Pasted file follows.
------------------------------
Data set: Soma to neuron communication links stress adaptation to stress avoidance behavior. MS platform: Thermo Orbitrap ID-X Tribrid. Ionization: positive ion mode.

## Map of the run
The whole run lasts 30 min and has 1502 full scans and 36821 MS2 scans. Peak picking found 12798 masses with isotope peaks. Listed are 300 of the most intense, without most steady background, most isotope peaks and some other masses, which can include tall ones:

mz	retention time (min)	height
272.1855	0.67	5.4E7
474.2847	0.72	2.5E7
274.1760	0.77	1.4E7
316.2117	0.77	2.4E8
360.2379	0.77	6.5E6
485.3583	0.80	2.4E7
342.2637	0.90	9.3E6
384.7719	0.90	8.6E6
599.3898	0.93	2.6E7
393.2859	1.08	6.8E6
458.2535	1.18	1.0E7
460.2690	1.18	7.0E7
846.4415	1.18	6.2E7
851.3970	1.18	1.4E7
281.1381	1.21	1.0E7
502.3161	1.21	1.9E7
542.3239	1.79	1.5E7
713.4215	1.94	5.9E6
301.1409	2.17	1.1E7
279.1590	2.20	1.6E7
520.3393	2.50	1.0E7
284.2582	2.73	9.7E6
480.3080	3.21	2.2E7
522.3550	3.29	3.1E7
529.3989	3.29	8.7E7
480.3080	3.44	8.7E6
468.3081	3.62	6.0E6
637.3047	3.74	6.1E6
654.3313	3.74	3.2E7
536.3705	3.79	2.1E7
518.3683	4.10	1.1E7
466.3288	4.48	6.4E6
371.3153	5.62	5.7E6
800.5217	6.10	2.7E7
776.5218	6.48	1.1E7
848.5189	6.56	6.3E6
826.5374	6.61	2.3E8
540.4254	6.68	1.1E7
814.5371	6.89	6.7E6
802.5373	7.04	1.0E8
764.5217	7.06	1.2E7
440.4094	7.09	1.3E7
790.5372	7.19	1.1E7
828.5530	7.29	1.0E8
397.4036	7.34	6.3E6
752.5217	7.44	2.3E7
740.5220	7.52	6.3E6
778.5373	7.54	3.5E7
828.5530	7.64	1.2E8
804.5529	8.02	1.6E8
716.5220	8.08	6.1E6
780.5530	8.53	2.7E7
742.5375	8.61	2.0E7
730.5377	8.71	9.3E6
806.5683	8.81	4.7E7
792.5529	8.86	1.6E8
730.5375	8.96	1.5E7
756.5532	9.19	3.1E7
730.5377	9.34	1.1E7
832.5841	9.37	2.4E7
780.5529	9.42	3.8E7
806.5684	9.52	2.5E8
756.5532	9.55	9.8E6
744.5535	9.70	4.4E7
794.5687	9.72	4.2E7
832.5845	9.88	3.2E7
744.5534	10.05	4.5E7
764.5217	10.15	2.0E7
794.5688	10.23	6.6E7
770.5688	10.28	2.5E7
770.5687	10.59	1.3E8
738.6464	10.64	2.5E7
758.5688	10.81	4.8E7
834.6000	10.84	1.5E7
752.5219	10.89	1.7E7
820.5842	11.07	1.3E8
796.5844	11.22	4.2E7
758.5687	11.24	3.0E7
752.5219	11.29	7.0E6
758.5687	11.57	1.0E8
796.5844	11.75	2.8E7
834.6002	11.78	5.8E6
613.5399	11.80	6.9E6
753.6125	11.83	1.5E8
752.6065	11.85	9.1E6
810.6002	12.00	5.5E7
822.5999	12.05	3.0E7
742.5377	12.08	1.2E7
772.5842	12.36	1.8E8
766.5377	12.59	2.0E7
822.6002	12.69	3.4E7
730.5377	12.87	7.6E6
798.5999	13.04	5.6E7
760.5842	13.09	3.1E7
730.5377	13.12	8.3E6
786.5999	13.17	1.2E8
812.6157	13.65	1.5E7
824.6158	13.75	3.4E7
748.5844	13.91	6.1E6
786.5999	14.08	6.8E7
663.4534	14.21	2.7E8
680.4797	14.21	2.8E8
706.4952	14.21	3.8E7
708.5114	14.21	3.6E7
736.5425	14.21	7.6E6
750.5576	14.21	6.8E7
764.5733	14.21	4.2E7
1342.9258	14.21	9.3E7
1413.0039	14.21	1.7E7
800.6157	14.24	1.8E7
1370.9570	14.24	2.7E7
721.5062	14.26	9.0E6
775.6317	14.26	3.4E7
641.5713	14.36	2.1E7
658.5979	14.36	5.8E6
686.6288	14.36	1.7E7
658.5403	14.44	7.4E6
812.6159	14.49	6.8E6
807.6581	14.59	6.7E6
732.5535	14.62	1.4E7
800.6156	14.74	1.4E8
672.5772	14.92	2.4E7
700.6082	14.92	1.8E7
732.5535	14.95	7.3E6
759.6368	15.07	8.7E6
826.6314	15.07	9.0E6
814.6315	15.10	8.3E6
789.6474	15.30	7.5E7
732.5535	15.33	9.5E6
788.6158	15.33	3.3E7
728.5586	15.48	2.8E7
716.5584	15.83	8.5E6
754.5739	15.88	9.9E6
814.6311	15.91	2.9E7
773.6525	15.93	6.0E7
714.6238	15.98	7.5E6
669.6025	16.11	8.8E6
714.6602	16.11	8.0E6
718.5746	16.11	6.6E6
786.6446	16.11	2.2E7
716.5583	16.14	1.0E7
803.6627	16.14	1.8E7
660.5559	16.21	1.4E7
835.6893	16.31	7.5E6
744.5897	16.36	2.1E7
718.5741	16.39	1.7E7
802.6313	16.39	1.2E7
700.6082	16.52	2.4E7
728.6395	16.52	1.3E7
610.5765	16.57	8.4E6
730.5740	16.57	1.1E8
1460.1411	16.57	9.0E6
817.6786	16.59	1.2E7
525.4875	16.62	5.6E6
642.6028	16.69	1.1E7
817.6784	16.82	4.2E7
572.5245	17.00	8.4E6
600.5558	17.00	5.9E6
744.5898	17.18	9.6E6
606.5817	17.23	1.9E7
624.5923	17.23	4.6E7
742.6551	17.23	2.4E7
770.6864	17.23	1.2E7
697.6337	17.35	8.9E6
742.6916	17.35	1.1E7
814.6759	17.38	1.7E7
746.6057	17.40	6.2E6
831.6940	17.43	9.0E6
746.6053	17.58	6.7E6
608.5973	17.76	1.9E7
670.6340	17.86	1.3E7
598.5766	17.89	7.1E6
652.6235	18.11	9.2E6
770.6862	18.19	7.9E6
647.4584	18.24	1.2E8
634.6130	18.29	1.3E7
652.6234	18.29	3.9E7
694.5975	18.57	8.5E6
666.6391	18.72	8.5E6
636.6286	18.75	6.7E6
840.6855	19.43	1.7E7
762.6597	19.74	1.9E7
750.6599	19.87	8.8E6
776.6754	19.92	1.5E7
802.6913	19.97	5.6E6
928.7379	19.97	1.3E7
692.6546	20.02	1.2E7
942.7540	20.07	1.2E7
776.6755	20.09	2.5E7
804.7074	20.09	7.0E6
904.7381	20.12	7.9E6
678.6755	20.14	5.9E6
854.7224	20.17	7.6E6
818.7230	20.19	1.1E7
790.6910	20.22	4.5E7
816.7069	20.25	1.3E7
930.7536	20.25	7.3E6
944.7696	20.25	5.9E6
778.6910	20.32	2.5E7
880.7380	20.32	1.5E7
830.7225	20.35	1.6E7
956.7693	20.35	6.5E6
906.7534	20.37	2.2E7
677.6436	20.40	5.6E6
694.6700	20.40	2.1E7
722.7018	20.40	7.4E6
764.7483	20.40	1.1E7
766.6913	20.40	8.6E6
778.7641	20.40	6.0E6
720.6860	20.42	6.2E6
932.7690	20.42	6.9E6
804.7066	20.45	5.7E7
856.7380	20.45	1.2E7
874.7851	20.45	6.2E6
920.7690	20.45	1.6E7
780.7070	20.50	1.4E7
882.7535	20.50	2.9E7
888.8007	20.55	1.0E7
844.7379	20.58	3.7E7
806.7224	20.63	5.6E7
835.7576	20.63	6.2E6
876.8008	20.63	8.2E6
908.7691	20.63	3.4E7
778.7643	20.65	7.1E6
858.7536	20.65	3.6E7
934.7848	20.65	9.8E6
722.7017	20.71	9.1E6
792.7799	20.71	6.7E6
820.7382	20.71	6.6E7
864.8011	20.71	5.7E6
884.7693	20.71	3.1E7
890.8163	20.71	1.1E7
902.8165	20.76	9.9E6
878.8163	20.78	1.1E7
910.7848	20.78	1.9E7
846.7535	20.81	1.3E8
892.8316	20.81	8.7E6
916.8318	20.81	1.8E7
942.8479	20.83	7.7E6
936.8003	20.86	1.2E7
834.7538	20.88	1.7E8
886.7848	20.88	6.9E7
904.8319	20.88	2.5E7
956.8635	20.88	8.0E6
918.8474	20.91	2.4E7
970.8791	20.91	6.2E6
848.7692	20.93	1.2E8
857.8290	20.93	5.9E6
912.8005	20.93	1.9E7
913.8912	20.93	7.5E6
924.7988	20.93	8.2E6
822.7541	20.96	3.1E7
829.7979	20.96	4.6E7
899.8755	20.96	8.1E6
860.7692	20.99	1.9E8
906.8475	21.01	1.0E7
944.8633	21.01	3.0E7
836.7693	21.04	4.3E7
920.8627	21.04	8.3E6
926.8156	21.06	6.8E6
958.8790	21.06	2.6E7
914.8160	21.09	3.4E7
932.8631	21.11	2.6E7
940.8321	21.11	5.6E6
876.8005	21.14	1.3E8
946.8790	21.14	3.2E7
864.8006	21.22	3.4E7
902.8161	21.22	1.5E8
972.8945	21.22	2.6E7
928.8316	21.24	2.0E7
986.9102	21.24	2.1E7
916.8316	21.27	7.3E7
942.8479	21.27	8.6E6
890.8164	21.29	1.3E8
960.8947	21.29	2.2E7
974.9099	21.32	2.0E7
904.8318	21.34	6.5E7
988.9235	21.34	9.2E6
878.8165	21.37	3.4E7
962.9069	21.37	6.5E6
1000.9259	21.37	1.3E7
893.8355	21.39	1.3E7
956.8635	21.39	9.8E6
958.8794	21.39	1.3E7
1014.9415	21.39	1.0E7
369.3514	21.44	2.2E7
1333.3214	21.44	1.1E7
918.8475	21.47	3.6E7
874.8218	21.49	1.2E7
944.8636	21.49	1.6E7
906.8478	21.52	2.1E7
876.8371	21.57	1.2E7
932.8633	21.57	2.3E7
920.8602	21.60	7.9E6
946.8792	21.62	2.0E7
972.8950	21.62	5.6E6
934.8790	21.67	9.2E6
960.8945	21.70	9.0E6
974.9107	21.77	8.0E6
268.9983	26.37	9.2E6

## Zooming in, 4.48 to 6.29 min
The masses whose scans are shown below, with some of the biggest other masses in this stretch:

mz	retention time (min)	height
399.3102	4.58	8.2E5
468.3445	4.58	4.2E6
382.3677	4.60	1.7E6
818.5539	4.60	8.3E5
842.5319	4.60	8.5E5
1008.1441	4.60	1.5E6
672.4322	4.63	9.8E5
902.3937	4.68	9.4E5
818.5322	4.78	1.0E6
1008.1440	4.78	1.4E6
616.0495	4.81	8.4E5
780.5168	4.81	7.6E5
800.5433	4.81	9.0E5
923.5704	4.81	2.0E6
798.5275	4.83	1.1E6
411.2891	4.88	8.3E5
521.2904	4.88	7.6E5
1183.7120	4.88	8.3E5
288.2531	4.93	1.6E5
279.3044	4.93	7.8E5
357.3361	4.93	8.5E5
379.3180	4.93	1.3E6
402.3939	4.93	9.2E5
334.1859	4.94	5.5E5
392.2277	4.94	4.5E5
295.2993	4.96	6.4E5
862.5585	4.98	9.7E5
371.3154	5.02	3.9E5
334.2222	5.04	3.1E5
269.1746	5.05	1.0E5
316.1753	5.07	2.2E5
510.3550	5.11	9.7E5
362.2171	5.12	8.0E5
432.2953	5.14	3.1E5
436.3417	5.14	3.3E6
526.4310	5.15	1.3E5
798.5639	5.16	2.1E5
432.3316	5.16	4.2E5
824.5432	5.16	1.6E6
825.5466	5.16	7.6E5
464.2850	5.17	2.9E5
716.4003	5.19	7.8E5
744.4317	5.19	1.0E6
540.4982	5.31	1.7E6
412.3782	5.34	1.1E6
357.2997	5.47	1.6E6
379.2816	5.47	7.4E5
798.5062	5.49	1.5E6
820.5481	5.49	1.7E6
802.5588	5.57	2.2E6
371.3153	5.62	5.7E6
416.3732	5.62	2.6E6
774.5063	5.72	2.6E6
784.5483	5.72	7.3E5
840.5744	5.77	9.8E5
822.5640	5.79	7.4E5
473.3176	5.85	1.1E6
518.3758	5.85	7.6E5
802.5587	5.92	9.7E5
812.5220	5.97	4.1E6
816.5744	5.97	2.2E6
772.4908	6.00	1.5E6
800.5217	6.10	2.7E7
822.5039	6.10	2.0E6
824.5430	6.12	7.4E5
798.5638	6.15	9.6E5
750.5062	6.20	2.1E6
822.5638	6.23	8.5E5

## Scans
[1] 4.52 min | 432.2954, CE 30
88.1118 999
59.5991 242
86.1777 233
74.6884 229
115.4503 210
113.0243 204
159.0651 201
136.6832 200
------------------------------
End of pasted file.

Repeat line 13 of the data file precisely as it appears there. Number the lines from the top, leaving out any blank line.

599.3898	0.93	2.6E7